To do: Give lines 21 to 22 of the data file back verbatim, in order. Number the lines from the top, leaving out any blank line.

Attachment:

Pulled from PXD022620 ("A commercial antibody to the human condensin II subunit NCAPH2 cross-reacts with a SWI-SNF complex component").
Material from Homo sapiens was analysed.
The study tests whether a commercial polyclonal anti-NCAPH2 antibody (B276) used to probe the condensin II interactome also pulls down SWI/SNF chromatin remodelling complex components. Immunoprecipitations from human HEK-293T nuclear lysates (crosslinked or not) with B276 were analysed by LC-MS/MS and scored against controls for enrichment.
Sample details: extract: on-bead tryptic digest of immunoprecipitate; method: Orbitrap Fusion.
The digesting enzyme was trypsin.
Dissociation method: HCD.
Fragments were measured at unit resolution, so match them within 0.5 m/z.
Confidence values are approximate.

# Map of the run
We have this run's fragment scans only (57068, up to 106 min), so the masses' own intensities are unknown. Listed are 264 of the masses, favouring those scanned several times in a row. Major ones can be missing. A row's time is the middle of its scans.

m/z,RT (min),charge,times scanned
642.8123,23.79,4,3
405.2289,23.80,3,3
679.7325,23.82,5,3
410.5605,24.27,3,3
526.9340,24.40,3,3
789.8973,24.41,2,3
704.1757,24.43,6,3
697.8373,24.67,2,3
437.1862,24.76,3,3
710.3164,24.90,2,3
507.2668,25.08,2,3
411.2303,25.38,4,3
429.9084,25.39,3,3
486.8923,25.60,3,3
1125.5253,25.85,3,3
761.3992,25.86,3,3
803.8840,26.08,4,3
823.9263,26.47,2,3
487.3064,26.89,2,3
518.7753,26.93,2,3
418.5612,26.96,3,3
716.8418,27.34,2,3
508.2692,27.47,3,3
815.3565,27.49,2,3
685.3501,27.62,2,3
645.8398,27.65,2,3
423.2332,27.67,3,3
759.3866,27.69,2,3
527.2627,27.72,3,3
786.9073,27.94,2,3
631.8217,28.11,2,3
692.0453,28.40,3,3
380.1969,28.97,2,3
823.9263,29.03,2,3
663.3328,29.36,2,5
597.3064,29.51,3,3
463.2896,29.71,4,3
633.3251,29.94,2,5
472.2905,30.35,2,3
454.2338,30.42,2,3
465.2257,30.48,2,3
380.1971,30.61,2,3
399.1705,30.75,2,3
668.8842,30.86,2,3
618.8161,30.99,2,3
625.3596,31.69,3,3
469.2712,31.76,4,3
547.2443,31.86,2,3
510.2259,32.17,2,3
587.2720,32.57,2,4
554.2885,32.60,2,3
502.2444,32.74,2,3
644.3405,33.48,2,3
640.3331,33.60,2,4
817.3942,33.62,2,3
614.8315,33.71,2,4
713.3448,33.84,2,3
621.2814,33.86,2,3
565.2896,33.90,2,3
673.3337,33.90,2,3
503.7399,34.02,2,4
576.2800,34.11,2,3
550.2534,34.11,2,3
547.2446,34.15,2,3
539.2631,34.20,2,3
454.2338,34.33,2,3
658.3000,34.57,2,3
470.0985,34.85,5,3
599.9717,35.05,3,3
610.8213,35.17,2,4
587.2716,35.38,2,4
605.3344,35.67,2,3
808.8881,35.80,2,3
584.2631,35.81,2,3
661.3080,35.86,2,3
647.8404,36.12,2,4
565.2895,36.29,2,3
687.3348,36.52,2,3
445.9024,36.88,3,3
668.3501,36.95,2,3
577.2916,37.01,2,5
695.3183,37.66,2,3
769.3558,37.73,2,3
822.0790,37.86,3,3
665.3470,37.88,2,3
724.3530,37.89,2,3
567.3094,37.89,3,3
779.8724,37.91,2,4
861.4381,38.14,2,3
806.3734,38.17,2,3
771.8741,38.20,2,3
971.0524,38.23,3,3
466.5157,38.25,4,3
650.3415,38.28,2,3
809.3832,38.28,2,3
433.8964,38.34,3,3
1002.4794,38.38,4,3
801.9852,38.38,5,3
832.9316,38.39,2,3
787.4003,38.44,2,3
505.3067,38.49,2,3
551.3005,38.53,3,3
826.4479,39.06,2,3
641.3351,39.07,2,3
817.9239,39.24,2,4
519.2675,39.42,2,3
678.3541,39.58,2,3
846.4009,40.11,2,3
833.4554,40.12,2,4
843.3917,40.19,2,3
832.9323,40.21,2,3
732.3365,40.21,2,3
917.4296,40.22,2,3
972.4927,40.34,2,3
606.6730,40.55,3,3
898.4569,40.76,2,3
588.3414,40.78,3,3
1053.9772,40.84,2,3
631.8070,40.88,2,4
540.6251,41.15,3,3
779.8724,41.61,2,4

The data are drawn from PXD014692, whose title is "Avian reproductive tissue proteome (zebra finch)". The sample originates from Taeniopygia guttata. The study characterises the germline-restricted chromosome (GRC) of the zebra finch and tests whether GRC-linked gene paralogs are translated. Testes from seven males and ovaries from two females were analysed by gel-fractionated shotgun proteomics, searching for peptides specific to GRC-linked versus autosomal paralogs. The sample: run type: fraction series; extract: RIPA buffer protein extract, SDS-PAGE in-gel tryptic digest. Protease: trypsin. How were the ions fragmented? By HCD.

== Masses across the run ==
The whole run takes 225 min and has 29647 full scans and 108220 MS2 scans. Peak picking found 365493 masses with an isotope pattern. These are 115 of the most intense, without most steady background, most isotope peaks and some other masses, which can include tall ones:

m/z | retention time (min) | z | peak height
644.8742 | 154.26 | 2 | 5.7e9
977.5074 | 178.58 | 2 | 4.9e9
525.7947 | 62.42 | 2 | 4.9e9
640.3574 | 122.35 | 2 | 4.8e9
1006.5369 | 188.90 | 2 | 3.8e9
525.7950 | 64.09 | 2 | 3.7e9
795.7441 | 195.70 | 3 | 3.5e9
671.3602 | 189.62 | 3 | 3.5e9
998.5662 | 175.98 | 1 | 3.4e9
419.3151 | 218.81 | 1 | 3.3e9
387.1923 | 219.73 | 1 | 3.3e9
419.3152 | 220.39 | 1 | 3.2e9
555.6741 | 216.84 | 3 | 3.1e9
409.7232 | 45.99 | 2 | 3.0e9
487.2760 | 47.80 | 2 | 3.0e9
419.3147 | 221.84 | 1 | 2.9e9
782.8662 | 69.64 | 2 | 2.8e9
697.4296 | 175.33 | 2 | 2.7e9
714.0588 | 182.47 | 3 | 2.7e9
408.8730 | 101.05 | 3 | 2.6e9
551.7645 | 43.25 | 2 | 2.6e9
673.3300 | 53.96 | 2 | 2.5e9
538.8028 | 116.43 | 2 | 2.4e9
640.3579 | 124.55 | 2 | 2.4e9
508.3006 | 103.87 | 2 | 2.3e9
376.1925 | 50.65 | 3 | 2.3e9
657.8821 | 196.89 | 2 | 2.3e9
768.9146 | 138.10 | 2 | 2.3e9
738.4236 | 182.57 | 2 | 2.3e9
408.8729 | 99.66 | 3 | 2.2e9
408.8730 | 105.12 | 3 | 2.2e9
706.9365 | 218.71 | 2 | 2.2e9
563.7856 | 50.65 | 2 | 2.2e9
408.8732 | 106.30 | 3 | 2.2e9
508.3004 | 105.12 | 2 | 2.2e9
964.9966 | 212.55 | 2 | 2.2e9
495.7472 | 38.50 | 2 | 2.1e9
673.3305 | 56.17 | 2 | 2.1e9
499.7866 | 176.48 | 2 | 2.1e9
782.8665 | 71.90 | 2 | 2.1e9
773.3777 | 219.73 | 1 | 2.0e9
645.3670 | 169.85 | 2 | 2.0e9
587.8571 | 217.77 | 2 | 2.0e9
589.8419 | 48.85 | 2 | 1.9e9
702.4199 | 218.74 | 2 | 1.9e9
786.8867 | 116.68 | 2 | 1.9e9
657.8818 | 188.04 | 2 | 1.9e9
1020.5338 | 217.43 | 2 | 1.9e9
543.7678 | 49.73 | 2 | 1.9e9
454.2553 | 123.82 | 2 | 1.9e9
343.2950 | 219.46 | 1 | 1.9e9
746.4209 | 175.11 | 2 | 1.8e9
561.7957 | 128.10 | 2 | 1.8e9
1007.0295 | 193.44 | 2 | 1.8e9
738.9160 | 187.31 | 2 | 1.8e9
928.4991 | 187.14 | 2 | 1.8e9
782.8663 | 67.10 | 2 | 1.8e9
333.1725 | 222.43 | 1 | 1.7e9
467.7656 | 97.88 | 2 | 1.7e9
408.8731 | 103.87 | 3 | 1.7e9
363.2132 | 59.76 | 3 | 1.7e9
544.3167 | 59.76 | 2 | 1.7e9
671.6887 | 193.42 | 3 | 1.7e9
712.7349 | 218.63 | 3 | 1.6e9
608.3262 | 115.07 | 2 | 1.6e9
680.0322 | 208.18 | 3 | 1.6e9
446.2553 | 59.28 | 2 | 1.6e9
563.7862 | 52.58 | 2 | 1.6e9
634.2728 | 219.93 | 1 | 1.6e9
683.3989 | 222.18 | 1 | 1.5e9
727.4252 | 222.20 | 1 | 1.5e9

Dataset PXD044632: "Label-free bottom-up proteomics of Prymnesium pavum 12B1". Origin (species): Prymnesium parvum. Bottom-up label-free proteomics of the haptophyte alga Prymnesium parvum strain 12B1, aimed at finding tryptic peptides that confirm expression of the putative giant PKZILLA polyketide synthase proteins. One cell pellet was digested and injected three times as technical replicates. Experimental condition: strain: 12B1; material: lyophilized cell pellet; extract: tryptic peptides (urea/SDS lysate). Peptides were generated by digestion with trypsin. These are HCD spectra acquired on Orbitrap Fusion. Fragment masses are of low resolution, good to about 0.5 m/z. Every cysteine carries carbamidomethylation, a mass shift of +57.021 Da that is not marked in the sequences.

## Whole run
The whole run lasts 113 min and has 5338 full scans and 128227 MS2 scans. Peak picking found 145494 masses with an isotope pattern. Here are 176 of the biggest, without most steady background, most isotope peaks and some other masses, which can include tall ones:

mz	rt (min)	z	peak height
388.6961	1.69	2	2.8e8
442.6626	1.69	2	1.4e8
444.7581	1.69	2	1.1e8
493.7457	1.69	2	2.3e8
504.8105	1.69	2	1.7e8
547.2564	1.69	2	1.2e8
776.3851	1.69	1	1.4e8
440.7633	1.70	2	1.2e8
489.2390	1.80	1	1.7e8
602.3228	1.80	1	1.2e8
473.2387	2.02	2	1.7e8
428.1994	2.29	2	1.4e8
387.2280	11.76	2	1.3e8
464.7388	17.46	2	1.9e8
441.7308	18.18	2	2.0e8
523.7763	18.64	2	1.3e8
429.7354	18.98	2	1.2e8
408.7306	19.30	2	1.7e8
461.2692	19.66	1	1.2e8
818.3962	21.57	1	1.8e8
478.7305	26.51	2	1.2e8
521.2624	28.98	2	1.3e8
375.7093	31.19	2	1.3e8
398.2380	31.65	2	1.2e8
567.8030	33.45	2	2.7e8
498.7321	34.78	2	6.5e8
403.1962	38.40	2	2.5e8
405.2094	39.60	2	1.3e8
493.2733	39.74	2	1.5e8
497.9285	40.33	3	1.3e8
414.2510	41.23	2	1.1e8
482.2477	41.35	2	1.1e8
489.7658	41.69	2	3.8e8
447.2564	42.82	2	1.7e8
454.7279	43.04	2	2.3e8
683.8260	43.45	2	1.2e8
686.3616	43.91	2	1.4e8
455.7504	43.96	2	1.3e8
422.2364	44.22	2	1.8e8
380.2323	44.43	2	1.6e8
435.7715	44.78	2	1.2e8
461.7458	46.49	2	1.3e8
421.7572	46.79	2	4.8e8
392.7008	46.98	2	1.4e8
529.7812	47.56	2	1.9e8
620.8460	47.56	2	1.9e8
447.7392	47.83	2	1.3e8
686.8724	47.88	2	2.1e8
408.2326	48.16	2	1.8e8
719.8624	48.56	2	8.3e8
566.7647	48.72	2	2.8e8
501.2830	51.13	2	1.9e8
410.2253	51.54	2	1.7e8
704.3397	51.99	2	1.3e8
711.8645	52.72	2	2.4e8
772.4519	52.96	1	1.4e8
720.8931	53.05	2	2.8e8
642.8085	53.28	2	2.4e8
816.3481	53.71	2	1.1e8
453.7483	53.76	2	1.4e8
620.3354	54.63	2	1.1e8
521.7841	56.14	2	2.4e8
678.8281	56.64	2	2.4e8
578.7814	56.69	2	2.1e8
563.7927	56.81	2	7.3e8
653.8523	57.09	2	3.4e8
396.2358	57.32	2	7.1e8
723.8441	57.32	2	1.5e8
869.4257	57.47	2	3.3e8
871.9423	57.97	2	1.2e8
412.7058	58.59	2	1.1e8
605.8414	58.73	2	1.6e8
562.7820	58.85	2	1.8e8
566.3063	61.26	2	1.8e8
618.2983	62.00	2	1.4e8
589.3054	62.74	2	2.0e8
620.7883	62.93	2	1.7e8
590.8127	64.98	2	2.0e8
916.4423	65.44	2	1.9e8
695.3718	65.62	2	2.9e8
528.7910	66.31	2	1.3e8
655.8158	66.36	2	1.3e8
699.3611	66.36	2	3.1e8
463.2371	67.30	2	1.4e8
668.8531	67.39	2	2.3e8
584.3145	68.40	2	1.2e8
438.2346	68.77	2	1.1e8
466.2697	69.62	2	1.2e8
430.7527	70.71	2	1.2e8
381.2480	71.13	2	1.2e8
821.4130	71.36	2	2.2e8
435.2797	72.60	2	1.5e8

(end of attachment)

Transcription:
710.3164,24.90,2,3
507.2668,25.08,2,3